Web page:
A landscaper had fallen into this retention pond. “He was found, if you line up where his memorial. That is the memorial. That’s the memorial that the neighborhood set up for them,” Vazquez said.
The retention pond is just a few blocks from the fire station outside of a large subdivision. Losing that patient brought back memories of that first water rescue, where Vazquez told us, he felt like a failure. He relived the day in his dreams, frequently, forcing him to wake up out of sleep in a panic.
“Here’s this young woman. Life ahead of her. But I would say every night for months of having that dream and feeling the guilt, that I failed. And as a person who had already felt in my life as a failure,” Vazquez recalled.
Initially, Orange County Fire Rescue didn’t want to talk about the specific cases of firefighter suicides out of respect for families. But a battalion chief, who sat in on our interview with Alex, said the department after the first suicide realized it couldn’t keep closing the door on this problem.
“Let people know that their guard can be let down and we’re going to go ahead and protect them,” Battalion Chief Anthony Phillips said.
Phillips oversees a safety and wellness team that now includes a full-time behavioral health coordinator, a critical stress management team and an internal mental health hotline.
“Once we find out that someone was involved with a call like that, we put that unit out of service until someone from the behavioral health team can reach out to them and say, ‘Hey, is everybody okay?,’” Phillips told Jones.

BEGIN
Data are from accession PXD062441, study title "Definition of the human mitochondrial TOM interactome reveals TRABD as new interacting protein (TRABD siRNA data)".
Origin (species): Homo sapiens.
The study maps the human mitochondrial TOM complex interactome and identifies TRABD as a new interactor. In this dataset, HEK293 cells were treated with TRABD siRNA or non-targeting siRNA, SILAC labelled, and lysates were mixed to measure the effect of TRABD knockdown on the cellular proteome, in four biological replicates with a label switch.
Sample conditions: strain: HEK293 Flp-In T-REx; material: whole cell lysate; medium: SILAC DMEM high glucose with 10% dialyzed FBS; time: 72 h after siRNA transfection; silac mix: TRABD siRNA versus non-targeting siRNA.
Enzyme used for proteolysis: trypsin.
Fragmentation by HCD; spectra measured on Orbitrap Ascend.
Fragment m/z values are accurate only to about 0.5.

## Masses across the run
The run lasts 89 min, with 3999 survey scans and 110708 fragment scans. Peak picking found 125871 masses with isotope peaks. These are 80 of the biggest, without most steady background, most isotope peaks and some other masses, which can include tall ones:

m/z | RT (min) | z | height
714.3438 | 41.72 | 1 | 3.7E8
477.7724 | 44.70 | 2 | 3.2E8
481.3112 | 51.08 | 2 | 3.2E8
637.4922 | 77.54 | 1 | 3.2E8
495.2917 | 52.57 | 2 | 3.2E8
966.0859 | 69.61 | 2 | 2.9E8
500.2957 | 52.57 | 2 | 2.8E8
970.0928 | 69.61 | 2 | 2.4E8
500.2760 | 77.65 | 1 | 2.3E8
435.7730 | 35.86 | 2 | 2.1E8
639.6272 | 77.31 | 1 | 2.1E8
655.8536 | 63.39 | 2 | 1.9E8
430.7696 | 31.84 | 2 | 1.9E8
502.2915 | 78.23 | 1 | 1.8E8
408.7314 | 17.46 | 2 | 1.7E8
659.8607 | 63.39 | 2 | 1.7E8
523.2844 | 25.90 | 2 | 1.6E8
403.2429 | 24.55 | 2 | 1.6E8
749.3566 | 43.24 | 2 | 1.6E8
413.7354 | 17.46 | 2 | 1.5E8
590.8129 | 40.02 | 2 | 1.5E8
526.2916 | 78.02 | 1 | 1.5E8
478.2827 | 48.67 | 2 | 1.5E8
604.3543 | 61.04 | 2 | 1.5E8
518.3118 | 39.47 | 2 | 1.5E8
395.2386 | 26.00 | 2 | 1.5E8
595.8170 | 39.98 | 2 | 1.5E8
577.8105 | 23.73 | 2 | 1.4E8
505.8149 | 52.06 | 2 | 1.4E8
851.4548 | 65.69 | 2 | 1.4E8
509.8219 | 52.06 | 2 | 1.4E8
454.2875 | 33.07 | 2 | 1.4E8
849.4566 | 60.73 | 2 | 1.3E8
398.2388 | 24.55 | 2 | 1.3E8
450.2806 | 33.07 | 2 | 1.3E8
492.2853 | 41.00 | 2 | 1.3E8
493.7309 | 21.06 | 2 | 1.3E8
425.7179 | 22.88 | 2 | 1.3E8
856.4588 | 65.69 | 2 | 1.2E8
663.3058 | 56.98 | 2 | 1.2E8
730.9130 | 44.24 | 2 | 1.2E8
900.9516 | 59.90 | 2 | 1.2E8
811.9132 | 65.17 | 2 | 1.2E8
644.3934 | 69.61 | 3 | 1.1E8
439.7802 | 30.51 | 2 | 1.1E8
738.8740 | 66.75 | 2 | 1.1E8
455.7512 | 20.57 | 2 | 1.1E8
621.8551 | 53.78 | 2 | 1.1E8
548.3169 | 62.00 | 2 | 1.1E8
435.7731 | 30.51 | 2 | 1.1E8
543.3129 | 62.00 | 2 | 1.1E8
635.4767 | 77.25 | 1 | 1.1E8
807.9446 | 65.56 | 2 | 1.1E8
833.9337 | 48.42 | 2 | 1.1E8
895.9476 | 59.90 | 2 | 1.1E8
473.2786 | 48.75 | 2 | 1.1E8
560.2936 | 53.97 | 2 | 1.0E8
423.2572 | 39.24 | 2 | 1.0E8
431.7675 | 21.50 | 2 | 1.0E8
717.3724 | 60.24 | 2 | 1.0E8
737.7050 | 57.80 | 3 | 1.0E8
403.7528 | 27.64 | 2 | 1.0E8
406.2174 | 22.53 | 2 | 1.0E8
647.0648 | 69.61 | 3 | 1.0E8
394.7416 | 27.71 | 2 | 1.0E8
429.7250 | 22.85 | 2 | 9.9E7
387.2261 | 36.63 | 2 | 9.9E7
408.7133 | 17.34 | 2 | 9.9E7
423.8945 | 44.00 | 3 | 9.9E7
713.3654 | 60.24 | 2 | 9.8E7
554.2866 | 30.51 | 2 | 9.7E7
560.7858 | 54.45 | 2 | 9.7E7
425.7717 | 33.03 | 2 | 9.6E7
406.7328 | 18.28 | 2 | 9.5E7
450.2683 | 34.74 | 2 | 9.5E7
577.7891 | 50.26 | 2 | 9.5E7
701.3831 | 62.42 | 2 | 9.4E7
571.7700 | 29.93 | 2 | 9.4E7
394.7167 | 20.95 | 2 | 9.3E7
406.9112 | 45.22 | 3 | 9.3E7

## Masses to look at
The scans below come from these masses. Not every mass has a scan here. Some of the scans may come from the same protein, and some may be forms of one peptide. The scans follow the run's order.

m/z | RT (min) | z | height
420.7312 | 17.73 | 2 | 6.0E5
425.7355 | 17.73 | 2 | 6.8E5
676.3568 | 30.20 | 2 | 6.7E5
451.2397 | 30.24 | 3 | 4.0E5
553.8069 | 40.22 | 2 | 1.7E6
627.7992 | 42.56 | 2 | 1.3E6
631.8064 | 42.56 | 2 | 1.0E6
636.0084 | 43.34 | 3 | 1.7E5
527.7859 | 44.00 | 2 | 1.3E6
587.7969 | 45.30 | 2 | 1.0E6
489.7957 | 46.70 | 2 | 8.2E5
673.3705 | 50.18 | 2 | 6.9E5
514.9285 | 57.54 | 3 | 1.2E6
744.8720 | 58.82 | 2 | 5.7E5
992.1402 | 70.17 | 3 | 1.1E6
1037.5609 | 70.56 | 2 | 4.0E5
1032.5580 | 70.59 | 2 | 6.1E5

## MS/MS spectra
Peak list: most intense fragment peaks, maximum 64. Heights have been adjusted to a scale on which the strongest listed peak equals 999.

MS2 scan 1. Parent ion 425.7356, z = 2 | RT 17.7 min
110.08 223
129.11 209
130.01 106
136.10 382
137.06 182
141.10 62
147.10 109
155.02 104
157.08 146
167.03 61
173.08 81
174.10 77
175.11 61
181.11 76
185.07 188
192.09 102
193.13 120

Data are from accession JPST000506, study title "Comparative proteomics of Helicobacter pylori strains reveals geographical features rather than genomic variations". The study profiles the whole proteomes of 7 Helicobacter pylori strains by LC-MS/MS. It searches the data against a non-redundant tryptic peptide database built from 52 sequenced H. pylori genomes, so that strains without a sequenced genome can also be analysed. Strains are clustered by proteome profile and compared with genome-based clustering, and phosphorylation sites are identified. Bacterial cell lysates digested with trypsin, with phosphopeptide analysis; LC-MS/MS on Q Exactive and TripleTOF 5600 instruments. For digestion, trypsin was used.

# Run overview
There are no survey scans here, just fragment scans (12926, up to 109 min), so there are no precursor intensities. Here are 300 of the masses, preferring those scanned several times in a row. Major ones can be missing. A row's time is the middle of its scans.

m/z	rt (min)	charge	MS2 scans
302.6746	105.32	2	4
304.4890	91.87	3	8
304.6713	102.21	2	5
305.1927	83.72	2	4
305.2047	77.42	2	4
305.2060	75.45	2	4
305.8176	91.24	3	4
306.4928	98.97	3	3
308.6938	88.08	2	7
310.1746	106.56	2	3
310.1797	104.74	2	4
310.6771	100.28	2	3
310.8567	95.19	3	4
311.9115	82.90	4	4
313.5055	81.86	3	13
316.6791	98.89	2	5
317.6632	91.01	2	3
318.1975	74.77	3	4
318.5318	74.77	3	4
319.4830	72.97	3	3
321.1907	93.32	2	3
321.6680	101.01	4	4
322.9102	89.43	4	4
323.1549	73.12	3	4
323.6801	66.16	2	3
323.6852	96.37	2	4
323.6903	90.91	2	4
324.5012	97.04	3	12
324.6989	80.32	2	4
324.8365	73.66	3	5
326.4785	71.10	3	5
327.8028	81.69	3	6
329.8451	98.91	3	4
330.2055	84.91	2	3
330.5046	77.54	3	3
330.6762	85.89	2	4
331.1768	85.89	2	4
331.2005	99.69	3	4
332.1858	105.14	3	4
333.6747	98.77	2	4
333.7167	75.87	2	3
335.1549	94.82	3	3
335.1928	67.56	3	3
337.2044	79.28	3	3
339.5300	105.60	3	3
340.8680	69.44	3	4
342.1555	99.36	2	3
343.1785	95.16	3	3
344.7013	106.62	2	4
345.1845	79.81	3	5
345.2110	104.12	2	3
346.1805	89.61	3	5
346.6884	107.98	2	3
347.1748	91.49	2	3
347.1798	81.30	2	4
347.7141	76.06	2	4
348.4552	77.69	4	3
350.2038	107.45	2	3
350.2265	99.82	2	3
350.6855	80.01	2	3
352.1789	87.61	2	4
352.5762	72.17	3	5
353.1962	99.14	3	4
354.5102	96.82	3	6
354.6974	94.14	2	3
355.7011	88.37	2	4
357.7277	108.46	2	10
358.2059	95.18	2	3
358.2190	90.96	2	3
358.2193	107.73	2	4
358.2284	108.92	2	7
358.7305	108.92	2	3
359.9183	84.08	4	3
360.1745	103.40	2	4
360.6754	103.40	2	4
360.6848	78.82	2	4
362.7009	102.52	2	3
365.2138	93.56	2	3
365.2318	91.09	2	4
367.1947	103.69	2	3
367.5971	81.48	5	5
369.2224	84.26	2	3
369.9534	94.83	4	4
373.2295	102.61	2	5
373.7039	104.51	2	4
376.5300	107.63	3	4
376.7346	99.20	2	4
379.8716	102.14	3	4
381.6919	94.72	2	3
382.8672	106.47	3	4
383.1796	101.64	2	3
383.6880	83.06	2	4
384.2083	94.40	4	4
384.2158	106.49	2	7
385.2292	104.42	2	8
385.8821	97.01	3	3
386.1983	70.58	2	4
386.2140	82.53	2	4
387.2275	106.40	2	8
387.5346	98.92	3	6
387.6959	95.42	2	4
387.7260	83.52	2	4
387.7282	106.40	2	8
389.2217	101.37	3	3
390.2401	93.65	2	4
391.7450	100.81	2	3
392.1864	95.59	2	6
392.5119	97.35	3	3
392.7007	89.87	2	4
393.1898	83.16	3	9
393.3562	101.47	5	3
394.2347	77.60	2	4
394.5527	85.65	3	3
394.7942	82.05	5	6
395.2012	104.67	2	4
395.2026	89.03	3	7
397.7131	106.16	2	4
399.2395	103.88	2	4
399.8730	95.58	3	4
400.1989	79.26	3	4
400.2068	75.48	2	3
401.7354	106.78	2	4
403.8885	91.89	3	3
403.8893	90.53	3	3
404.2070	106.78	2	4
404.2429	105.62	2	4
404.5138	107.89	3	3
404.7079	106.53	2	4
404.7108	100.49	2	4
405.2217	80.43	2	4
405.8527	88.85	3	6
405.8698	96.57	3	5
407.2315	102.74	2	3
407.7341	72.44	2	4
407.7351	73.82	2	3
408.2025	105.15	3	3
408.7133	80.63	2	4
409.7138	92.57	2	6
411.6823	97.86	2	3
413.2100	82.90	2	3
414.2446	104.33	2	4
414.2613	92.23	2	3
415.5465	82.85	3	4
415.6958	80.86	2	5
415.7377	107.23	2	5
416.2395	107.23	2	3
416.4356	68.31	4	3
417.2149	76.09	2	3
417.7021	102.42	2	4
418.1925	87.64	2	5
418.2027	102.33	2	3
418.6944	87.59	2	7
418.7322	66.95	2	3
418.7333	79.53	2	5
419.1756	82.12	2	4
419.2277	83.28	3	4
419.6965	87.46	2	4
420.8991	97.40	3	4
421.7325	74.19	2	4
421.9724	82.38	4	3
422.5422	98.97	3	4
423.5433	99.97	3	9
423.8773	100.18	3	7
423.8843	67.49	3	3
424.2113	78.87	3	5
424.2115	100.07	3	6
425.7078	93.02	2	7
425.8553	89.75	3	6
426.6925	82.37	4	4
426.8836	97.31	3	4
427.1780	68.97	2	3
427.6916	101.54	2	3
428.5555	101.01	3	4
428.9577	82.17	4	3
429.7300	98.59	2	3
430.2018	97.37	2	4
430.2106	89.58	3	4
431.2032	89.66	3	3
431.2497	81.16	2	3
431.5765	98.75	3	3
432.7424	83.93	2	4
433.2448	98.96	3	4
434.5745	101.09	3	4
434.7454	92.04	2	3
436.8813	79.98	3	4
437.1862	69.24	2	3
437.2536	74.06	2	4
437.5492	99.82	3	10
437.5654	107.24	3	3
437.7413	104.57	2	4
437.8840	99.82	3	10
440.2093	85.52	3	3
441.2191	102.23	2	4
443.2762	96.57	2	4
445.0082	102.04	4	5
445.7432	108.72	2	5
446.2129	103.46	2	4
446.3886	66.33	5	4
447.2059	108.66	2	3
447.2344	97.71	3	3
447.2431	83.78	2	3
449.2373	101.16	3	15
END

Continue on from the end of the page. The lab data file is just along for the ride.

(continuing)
There is often a stigma attached to asking for mental health help. Jones asked Vazquez if he believes firefighters in the industry are masking their need for help. “I think there’s an expectation. I think the idea is seeming frail or weak mentally,” Vazquez said.
But it’s not weakness that pushed Alex to the brink. It’s strength that pushed him to seek help; strength to share his story. And strength to take the next step forward, and help pull others back.
“I just wish that people would understand that there’s hope and there are people like myself who I will go to the end of the earth to ensure that you have hope,” Vazquez said.
Marion County identified the two firefighters they lost as Tripp Wooten and Allen Singleton. Wooten was laid to rest last month. Singleton will be laid to rest this weekend. The department posted the following statement on Facebook: “Our department has been shaken to the core and I am at a loss for words. Your leadership team has been engaged with Allen’s family and are caring for their needs. Please take some time over the next couple of days to talk to each other and check on your friends and coworkers. We have reached out to the Florida Fire Chiefs Association to utilize their Mental Health Strike Teams …”